“Um, where are we?” Carrie Underwood asks no one in particular as she gazes out the window at a landscape of brown grass and nondescript office buildings. “No, seriously. Where are we? ” she asks again.
The answer is Windsor, Ont. – a Canadian suburb just outside Detroit – but the country superstar can be forgiven the momentary confusion: Windsor is the whopping 82nd stop on her smash Blown Away tour, which has kept her on the road for the better part of eight months.
She did get a two-day reprieve for her 30th birthday on March 10, which she planned to celebrate at home in Nashville with her husband, NHL star Mike Fisher.
“I was like, ‘I only have 48 hours. I want to do my laundry and go out to dinner,’ ” she recalls, cuddling up against the Canadian chill in a well-worn men’s sweatshirt bearing Fisher’s team logo, the Nashville Predators. “But Mike got the flu, so I ended up eating vegan pizza. By myself. I was like, ‘I’m not mad at you. I do not want you going anywhere, because I know you feel awful. But I do expect a redo!’ ”
The rain check might need to wait a while. Still crisscrossing the U.S. by tour bus through the end of May, the diminutive 5’3″ singer – in person her famous blonde mane appears almost bigger than she is – continues to reign as one of the most successful American Idol alums ever.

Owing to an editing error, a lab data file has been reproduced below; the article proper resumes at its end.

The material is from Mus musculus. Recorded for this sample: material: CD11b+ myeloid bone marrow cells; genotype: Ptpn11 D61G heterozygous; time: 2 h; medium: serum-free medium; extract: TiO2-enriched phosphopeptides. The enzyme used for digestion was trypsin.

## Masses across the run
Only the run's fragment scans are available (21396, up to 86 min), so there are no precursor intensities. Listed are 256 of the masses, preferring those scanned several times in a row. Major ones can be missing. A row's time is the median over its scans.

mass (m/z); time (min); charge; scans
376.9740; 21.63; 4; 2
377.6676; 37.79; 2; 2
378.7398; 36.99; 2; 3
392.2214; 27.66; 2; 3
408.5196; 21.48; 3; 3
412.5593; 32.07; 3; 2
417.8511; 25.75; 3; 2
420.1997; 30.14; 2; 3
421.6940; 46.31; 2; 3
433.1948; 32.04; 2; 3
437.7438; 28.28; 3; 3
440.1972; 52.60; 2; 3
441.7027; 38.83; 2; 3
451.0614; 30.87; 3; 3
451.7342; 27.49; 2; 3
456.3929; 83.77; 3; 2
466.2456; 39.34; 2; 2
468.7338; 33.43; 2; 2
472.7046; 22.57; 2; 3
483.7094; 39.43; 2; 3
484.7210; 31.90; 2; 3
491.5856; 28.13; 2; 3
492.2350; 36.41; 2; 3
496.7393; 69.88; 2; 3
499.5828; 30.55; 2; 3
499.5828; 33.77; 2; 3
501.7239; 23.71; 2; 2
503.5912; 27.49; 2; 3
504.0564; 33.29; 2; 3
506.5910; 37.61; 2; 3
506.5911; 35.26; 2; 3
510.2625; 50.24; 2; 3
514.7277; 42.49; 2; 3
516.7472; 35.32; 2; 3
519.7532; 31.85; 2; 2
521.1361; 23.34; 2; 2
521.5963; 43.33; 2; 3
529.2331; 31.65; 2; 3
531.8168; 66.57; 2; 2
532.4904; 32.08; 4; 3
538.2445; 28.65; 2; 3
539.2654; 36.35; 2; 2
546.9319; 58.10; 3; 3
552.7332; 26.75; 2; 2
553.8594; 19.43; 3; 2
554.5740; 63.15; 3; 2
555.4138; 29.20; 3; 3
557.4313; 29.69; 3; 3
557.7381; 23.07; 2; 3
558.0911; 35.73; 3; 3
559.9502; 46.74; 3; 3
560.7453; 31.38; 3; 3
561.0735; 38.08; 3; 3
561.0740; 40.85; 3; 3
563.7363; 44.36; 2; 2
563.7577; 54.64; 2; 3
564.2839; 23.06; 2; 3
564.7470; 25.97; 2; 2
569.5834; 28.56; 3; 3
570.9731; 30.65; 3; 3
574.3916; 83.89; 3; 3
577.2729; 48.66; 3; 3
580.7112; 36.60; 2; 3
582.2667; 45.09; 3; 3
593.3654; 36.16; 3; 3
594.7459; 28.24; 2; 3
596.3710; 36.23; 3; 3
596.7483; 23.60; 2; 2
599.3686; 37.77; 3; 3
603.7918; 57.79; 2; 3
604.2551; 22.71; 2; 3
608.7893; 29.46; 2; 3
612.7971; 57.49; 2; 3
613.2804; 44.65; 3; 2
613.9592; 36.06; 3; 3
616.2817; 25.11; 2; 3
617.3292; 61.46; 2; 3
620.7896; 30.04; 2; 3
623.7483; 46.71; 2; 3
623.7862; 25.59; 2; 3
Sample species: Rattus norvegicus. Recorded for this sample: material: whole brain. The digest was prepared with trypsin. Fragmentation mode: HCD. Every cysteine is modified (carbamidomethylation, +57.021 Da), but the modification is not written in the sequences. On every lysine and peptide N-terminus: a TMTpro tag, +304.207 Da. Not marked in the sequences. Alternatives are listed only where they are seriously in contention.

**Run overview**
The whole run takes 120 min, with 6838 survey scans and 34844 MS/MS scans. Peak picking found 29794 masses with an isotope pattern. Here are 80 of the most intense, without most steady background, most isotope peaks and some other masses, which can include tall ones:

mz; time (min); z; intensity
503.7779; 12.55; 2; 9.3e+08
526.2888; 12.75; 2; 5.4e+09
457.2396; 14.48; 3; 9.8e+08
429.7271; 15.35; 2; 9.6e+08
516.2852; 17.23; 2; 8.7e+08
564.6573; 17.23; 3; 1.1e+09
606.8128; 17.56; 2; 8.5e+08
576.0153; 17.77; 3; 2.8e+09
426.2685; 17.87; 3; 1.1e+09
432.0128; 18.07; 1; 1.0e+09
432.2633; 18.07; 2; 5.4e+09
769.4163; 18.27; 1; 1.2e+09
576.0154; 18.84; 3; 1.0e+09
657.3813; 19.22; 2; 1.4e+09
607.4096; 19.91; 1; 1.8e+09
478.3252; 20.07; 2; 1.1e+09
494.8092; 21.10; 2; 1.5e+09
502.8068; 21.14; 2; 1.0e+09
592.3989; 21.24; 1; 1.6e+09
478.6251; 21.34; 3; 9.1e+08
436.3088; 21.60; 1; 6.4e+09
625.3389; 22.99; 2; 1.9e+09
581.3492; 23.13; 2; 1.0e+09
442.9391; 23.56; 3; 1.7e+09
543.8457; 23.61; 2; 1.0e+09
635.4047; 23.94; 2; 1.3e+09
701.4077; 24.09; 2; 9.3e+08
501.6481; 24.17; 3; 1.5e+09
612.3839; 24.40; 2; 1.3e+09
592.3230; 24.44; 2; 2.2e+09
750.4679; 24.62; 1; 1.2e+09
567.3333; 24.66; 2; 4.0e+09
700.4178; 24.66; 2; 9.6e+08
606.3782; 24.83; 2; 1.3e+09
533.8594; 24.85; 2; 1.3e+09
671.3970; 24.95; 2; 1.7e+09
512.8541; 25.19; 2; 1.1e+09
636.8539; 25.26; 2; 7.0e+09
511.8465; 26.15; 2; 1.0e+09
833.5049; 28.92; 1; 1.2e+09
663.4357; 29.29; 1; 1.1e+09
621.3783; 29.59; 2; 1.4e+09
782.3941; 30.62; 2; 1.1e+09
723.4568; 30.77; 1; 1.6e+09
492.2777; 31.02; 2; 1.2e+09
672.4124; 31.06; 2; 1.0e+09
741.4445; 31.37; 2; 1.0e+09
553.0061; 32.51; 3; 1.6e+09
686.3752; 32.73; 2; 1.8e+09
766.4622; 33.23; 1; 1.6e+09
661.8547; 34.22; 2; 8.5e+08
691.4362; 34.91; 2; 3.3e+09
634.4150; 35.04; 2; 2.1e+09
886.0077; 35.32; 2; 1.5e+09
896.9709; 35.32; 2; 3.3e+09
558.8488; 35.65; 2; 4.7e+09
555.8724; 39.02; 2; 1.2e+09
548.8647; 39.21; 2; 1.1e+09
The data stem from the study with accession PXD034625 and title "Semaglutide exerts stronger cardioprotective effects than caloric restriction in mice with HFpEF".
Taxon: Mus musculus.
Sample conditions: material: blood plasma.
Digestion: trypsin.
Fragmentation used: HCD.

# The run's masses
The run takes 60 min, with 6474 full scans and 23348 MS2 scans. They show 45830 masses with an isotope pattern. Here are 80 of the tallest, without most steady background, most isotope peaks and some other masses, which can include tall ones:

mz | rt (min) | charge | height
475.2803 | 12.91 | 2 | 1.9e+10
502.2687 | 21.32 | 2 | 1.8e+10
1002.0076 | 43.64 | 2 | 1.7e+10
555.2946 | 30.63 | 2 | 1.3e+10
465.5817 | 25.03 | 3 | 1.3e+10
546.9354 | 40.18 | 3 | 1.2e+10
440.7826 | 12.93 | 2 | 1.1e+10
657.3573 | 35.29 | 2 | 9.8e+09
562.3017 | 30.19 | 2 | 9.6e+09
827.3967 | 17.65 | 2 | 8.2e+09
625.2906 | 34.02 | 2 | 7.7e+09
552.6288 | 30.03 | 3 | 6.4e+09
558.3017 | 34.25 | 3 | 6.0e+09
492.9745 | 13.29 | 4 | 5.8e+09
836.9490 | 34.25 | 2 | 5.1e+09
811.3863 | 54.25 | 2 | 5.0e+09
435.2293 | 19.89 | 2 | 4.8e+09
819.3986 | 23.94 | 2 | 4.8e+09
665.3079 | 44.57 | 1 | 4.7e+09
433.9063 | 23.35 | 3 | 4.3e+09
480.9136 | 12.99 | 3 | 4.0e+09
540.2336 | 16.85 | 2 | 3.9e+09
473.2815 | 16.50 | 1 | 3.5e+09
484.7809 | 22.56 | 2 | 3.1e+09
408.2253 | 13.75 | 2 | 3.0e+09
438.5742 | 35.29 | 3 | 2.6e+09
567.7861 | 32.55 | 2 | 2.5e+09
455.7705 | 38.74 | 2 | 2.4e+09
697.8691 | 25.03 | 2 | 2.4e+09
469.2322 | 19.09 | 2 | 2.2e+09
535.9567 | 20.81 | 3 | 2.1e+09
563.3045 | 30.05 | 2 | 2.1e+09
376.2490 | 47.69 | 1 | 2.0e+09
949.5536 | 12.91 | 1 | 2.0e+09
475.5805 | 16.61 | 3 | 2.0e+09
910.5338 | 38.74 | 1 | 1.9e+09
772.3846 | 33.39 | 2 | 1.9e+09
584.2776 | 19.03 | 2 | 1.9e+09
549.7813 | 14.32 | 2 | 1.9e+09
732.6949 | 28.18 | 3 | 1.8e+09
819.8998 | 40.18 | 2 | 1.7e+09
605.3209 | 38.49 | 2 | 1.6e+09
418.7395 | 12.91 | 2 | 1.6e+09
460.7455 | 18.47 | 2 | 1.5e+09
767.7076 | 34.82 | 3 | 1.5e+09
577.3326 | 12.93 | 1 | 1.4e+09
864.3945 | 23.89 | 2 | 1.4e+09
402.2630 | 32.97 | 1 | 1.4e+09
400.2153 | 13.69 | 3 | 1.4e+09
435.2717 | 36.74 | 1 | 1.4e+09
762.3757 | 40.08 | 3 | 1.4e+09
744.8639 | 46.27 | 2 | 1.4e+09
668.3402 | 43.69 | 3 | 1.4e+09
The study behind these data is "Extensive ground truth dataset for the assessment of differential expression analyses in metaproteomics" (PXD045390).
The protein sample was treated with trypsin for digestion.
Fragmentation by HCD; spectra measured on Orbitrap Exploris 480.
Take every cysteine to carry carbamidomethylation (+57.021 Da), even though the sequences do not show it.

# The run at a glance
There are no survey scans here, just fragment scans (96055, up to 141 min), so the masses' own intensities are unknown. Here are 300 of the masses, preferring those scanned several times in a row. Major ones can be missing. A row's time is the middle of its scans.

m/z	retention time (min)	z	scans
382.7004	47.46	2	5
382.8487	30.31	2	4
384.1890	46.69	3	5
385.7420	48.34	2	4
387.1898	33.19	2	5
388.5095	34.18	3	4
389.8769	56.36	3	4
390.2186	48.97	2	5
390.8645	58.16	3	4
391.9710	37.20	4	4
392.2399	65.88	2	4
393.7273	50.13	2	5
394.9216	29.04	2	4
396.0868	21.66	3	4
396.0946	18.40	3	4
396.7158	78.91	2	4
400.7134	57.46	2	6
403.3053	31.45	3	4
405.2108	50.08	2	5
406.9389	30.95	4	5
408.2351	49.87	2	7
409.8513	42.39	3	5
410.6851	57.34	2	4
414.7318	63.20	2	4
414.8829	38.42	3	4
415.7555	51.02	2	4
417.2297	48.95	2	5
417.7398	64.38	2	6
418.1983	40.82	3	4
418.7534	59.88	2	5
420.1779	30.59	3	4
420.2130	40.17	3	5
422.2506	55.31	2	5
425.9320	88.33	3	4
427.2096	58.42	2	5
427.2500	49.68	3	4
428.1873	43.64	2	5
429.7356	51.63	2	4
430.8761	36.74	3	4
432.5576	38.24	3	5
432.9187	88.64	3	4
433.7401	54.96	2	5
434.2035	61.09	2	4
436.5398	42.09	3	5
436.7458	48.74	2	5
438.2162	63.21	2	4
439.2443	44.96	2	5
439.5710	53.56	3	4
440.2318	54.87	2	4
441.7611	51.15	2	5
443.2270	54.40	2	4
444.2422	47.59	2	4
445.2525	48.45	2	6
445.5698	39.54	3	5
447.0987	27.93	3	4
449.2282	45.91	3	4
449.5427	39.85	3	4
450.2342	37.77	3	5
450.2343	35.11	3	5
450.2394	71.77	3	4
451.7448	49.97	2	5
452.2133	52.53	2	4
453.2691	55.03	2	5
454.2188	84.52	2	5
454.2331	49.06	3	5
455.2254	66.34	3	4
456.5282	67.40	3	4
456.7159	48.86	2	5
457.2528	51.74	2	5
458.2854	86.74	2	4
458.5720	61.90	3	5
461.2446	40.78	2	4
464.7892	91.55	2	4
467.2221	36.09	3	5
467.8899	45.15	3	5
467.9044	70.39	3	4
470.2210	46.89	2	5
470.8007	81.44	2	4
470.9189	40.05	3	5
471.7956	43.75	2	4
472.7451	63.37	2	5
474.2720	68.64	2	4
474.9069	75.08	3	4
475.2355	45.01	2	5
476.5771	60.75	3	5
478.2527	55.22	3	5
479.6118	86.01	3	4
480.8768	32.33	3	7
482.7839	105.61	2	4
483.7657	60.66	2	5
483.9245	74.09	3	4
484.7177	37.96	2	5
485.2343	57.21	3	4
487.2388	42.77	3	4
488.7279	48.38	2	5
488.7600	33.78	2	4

Her new single “Two Black Cadillacs” recently became her 17th No. 1 hit; she returned to her “alma mater,” as she calls Idol, to perform on April 4; and she’s up for two awards, including Album of the Year, at the Academy of Country Music Awards on April 7.
She rolls her eyes at her squeaky-clean image (“so boring!”), but she’s still the kind of star next door who does her own makeup on tour and prizes her Harris Teeter “Very Important Customer” grocery discount card. (“I’m excited when they say, ‘You saved $11.82 today!’ “)
“She’s the furthest thing from a diva there is,” says her friend, singer Brad Paisley. “Carrie doesn’t take herself too seriously.” As her star has risen, “she’s more confident, and she understands she has to stay true to herself in order to maintain some sense of normalcy,” says her lifelong friend Jordan Vandiver. “She’s still a small-town girl, and that upbringing comes out.”
Still, even Underwood is a little amazed when she looks back on her journey from Checotah, Okla., farm girl to six-time Grammy winner in just eight years. “So much has happened in my life; it’s mind-boggling,” she says. “It’s been crazy and fun, and there’s nothing about it that I regret. And I met the man I married.”